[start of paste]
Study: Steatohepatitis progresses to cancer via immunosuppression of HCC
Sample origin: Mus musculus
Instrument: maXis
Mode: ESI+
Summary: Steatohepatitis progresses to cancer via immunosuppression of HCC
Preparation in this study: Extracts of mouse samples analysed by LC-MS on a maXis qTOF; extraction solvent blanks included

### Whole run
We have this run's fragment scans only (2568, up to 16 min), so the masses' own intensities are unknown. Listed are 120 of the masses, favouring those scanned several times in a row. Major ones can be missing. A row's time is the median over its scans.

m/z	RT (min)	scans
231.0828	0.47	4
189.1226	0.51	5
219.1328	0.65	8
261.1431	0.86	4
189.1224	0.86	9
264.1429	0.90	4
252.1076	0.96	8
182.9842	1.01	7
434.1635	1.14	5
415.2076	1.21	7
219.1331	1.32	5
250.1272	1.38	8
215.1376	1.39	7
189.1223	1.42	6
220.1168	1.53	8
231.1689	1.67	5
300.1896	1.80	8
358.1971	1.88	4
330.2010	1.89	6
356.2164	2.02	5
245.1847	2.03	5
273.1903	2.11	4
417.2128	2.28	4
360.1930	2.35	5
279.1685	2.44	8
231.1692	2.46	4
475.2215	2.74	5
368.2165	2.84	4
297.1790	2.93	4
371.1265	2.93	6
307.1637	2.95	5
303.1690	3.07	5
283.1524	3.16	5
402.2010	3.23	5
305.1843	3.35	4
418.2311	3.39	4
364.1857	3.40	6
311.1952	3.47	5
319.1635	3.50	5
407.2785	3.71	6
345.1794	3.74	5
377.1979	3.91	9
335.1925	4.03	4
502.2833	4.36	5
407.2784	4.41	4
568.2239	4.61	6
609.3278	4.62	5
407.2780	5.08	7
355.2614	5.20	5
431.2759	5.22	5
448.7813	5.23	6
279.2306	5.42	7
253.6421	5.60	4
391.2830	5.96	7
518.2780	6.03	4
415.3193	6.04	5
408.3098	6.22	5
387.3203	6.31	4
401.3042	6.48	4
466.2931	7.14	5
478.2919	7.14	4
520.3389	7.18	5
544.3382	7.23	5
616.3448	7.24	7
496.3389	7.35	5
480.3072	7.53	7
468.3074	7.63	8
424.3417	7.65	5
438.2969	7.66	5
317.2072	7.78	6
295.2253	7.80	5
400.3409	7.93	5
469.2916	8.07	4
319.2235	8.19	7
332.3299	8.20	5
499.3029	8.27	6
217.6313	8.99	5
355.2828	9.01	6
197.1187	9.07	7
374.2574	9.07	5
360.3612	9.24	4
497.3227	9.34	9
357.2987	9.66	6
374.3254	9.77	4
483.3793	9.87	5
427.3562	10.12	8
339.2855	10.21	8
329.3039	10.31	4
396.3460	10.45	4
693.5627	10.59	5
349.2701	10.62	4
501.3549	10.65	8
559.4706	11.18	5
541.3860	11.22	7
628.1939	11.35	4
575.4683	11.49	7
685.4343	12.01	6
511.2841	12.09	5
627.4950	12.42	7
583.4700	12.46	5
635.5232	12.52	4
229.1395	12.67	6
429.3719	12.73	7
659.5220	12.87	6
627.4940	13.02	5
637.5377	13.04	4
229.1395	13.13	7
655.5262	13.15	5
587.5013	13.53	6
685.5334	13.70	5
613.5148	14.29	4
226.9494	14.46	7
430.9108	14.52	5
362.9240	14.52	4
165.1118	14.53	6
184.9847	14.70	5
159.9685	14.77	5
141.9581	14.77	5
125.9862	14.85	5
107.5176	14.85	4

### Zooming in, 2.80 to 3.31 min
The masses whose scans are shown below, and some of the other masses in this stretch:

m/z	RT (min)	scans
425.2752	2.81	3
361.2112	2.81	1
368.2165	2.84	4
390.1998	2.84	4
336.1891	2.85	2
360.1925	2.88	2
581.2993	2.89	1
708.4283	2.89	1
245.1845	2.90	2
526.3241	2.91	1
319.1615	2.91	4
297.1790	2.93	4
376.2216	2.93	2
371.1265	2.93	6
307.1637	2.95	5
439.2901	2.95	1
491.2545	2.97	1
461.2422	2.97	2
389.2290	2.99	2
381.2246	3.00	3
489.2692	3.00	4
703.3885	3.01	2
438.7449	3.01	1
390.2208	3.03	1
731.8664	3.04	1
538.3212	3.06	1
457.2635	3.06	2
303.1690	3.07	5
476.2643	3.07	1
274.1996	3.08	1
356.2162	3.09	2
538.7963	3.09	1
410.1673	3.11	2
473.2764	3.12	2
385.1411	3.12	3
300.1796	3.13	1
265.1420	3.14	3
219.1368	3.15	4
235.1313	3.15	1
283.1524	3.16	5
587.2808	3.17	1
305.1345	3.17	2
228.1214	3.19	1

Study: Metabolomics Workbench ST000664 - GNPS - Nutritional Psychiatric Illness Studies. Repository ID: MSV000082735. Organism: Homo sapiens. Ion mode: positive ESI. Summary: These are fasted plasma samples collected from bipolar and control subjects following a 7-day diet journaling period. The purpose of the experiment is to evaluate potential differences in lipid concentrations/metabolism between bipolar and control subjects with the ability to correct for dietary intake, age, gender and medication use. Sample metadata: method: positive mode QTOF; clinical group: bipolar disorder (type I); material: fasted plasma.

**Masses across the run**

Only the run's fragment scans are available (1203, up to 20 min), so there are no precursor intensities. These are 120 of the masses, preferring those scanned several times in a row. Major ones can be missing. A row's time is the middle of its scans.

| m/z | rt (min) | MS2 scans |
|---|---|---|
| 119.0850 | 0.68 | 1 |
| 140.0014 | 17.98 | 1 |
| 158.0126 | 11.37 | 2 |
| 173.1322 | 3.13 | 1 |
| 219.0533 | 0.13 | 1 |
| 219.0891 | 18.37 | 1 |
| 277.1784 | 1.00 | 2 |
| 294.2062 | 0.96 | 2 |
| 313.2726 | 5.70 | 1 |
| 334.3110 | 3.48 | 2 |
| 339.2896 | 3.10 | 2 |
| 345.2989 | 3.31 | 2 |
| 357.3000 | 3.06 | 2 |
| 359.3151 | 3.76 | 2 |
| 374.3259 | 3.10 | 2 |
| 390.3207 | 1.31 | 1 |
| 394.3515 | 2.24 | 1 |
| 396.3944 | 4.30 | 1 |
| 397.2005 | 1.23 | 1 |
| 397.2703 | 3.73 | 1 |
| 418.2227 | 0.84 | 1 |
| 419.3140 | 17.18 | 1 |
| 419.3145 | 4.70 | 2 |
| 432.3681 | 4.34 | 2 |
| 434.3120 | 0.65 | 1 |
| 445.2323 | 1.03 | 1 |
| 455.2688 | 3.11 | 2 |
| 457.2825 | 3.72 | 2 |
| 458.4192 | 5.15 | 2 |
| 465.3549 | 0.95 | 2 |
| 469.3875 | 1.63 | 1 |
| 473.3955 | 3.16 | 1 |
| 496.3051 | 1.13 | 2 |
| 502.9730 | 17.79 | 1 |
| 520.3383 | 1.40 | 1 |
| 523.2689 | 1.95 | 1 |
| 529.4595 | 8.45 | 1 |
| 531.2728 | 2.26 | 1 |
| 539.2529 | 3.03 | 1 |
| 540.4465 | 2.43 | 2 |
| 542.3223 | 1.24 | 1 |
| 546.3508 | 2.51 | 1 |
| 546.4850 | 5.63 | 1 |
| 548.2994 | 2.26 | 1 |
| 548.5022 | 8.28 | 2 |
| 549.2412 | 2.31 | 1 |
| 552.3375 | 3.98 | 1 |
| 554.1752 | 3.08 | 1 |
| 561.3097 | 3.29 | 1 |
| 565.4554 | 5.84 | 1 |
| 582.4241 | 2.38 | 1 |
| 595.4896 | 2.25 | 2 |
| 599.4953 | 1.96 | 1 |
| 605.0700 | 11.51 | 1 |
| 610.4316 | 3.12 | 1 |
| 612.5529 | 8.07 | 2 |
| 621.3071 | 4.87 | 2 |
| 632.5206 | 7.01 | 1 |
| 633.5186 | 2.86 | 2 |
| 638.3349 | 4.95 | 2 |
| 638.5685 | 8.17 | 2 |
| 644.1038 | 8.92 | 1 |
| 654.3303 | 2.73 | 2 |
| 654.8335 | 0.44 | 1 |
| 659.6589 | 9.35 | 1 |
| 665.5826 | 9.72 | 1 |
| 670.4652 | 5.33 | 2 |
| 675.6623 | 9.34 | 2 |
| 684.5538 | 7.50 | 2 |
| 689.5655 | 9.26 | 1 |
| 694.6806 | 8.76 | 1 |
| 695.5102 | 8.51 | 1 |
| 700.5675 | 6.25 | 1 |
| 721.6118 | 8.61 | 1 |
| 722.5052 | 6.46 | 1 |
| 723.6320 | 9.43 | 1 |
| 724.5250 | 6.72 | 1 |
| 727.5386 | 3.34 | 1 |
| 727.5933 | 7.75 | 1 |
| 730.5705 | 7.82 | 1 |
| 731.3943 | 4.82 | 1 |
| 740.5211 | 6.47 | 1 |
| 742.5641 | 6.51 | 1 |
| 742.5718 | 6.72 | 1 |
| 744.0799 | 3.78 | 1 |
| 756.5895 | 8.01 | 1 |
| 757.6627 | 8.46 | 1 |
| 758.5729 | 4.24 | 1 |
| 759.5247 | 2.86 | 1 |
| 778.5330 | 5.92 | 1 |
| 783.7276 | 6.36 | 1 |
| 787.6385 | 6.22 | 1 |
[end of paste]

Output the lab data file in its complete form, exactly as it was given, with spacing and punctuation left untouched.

Study: Steatohepatitis progresses to cancer via immunosuppression of HCC
Sample origin: Mus musculus
Instrument: maXis
Mode: ESI+
Summary: Steatohepatitis progresses to cancer via immunosuppression of HCC
Preparation in this study: Extracts of mouse samples analysed by LC-MS on a maXis qTOF; extraction solvent blanks included

### Whole run
We have this run's fragment scans only (2568, up to 16 min), so the masses' own intensities are unknown. Listed are 120 of the masses, favouring those scanned several times in a row. Major ones can be missing. A row's time is the median over its scans.

m/z	RT (min)	scans
231.0828	0.47	4
189.1226	0.51	5
219.1328	0.65	8
261.1431	0.86	4
189.1224	0.86	9
264.1429	0.90	4
252.1076	0.96	8
182.9842	1.01	7
434.1635	1.14	5
415.2076	1.21	7
219.1331	1.32	5
250.1272	1.38	8
215.1376	1.39	7
189.1223	1.42	6
220.1168	1.53	8
231.1689	1.67	5
300.1896	1.80	8
358.1971	1.88	4
330.2010	1.89	6
356.2164	2.02	5
245.1847	2.03	5
273.1903	2.11	4
417.2128	2.28	4
360.1930	2.35	5
279.1685	2.44	8
231.1692	2.46	4
475.2215	2.74	5
368.2165	2.84	4
297.1790	2.93	4
371.1265	2.93	6
307.1637	2.95	5
303.1690	3.07	5
283.1524	3.16	5
402.2010	3.23	5
305.1843	3.35	4
418.2311	3.39	4
364.1857	3.40	6
311.1952	3.47	5
319.1635	3.50	5
407.2785	3.71	6
345.1794	3.74	5
377.1979	3.91	9
335.1925	4.03	4
502.2833	4.36	5
407.2784	4.41	4
568.2239	4.61	6
609.3278	4.62	5
407.2780	5.08	7
355.2614	5.20	5
431.2759	5.22	5
448.7813	5.23	6
279.2306	5.42	7
253.6421	5.60	4
391.2830	5.96	7
518.2780	6.03	4
415.3193	6.04	5
408.3098	6.22	5
387.3203	6.31	4
401.3042	6.48	4
466.2931	7.14	5
478.2919	7.14	4
520.3389	7.18	5
544.3382	7.23	5
616.3448	7.24	7
496.3389	7.35	5
480.3072	7.53	7
468.3074	7.63	8
424.3417	7.65	5
438.2969	7.66	5
317.2072	7.78	6
295.2253	7.80	5
400.3409	7.93	5
469.2916	8.07	4
319.2235	8.19	7
332.3299	8.20	5
499.3029	8.27	6
217.6313	8.99	5
355.2828	9.01	6
197.1187	9.07	7
374.2574	9.07	5
360.3612	9.24	4
497.3227	9.34	9
357.2987	9.66	6
374.3254	9.77	4
483.3793	9.87	5
427.3562	10.12	8
339.2855	10.21	8
329.3039	10.31	4
396.3460	10.45	4
693.5627	10.59	5
349.2701	10.62	4
501.3549	10.65	8
559.4706	11.18	5
541.3860	11.22	7
628.1939	11.35	4
575.4683	11.49	7
685.4343	12.01	6
511.2841	12.09	5
627.4950	12.42	7
583.4700	12.46	5
635.5232	12.52	4
229.1395	12.67	6
429.3719	12.73	7
659.5220	12.87	6
627.4940	13.02	5
637.5377	13.04	4
229.1395	13.13	7
655.5262	13.15	5
587.5013	13.53	6
685.5334	13.70	5
613.5148	14.29	4
226.9494	14.46	7
430.9108	14.52	5
362.9240	14.52	4
165.1118	14.53	6
184.9847	14.70	5
159.9685	14.77	5
141.9581	14.77	5
125.9862	14.85	5
107.5176	14.85	4

### Zooming in, 2.80 to 3.31 min
The masses whose scans are shown below, and some of the other masses in this stretch:

m/z	RT (min)	scans
425.2752	2.81	3
361.2112	2.81	1
368.2165	2.84	4
390.1998	2.84	4
336.1891	2.85	2
360.1925	2.88	2
581.2993	2.89	1
708.4283	2.89	1
245.1845	2.90	2
526.3241	2.91	1
319.1615	2.91	4
297.1790	2.93	4
376.2216	2.93	2
371.1265	2.93	6
307.1637	2.95	5
439.2901	2.95	1
491.2545	2.97	1
461.2422	2.97	2
389.2290	2.99	2
381.2246	3.00	3
489.2692	3.00	4
703.3885	3.01	2
438.7449	3.01	1
390.2208	3.03	1
731.8664	3.04	1
538.3212	3.06	1
457.2635	3.06	2
303.1690	3.07	5
476.2643	3.07	1
274.1996	3.08	1
356.2162	3.09	2
538.7963	3.09	1
410.1673	3.11	2
473.2764	3.12	2
385.1411	3.12	3
300.1796	3.13	1
265.1420	3.14	3
219.1368	3.15	4
235.1313	3.15	1
283.1524	3.16	5
587.2808	3.17	1
305.1345	3.17	2
228.1214	3.19	1

Study: Metabolomics Workbench ST000664 - GNPS - Nutritional Psychiatric Illness Studies. Repository ID: MSV000082735. Organism: Homo sapiens. Ion mode: positive ESI. Summary: These are fasted plasma samples collected from bipolar and control subjects following a 7-day diet journaling period. The purpose of the experiment is to evaluate potential differences in lipid concentrations/metabolism between bipolar and control subjects with the ability to correct for dietary intake, age, gender and medication use. Sample metadata: method: positive mode QTOF; clinical group: bipolar disorder (type I); material: fasted plasma.

**Masses across the run**

Only the run's fragment scans are available (1203, up to 20 min), so there are no precursor intensities. These are 120 of the masses, preferring those scanned several times in a row. Major ones can be missing. A row's time is the middle of its scans.

| m/z | rt (min) | MS2 scans |
|---|---|---|
| 119.0850 | 0.68 | 1 |
| 140.0014 | 17.98 | 1 |
| 158.0126 | 11.37 | 2 |
| 173.1322 | 3.13 | 1 |
| 219.0533 | 0.13 | 1 |
| 219.0891 | 18.37 | 1 |
| 277.1784 | 1.00 | 2 |
| 294.2062 | 0.96 | 2 |
| 313.2726 | 5.70 | 1 |
| 334.3110 | 3.48 | 2 |
| 339.2896 | 3.10 | 2 |
| 345.2989 | 3.31 | 2 |
| 357.3000 | 3.06 | 2 |
| 359.3151 | 3.76 | 2 |
| 374.3259 | 3.10 | 2 |
| 390.3207 | 1.31 | 1 |
| 394.3515 | 2.24 | 1 |
| 396.3944 | 4.30 | 1 |
| 397.2005 | 1.23 | 1 |
| 397.2703 | 3.73 | 1 |
| 418.2227 | 0.84 | 1 |
| 419.3140 | 17.18 | 1 |
| 419.3145 | 4.70 | 2 |
| 432.3681 | 4.34 | 2 |
| 434.3120 | 0.65 | 1 |
| 445.2323 | 1.03 | 1 |
| 455.2688 | 3.11 | 2 |
| 457.2825 | 3.72 | 2 |
| 458.4192 | 5.15 | 2 |
| 465.3549 | 0.95 | 2 |
| 469.3875 | 1.63 | 1 |
| 473.3955 | 3.16 | 1 |
| 496.3051 | 1.13 | 2 |
| 502.9730 | 17.79 | 1 |
| 520.3383 | 1.40 | 1 |
| 523.2689 | 1.95 | 1 |
| 529.4595 | 8.45 | 1 |
| 531.2728 | 2.26 | 1 |
| 539.2529 | 3.03 | 1 |
| 540.4465 | 2.43 | 2 |
| 542.3223 | 1.24 | 1 |
| 546.3508 | 2.51 | 1 |
| 546.4850 | 5.63 | 1 |
| 548.2994 | 2.26 | 1 |
| 548.5022 | 8.28 | 2 |
| 549.2412 | 2.31 | 1 |
| 552.3375 | 3.98 | 1 |
| 554.1752 | 3.08 | 1 |
| 561.3097 | 3.29 | 1 |
| 565.4554 | 5.84 | 1 |
| 582.4241 | 2.38 | 1 |
| 595.4896 | 2.25 | 2 |
| 599.4953 | 1.96 | 1 |
| 605.0700 | 11.51 | 1 |
| 610.4316 | 3.12 | 1 |
| 612.5529 | 8.07 | 2 |
| 621.3071 | 4.87 | 2 |
| 632.5206 | 7.01 | 1 |
| 633.5186 | 2.86 | 2 |
| 638.3349 | 4.95 | 2 |
| 638.5685 | 8.17 | 2 |
| 644.1038 | 8.92 | 1 |
| 654.3303 | 2.73 | 2 |
| 654.8335 | 0.44 | 1 |
| 659.6589 | 9.35 | 1 |
| 665.5826 | 9.72 | 1 |
| 670.4652 | 5.33 | 2 |
| 675.6623 | 9.34 | 2 |
| 684.5538 | 7.50 | 2 |
| 689.5655 | 9.26 | 1 |
| 694.6806 | 8.76 | 1 |
| 695.5102 | 8.51 | 1 |
| 700.5675 | 6.25 | 1 |
| 721.6118 | 8.61 | 1 |
| 722.5052 | 6.46 | 1 |
| 723.6320 | 9.43 | 1 |
| 724.5250 | 6.72 | 1 |
| 727.5386 | 3.34 | 1 |
| 727.5933 | 7.75 | 1 |
| 730.5705 | 7.82 | 1 |
| 731.3943 | 4.82 | 1 |
| 740.5211 | 6.47 | 1 |
| 742.5641 | 6.51 | 1 |
| 742.5718 | 6.72 | 1 |
| 744.0799 | 3.78 | 1 |
| 756.5895 | 8.01 | 1 |
| 757.6627 | 8.46 | 1 |
| 758.5729 | 4.24 | 1 |
| 759.5247 | 2.86 | 1 |
| 778.5330 | 5.92 | 1 |
| 783.7276 | 6.36 | 1 |
| 787.6385 | 6.22 | 1 |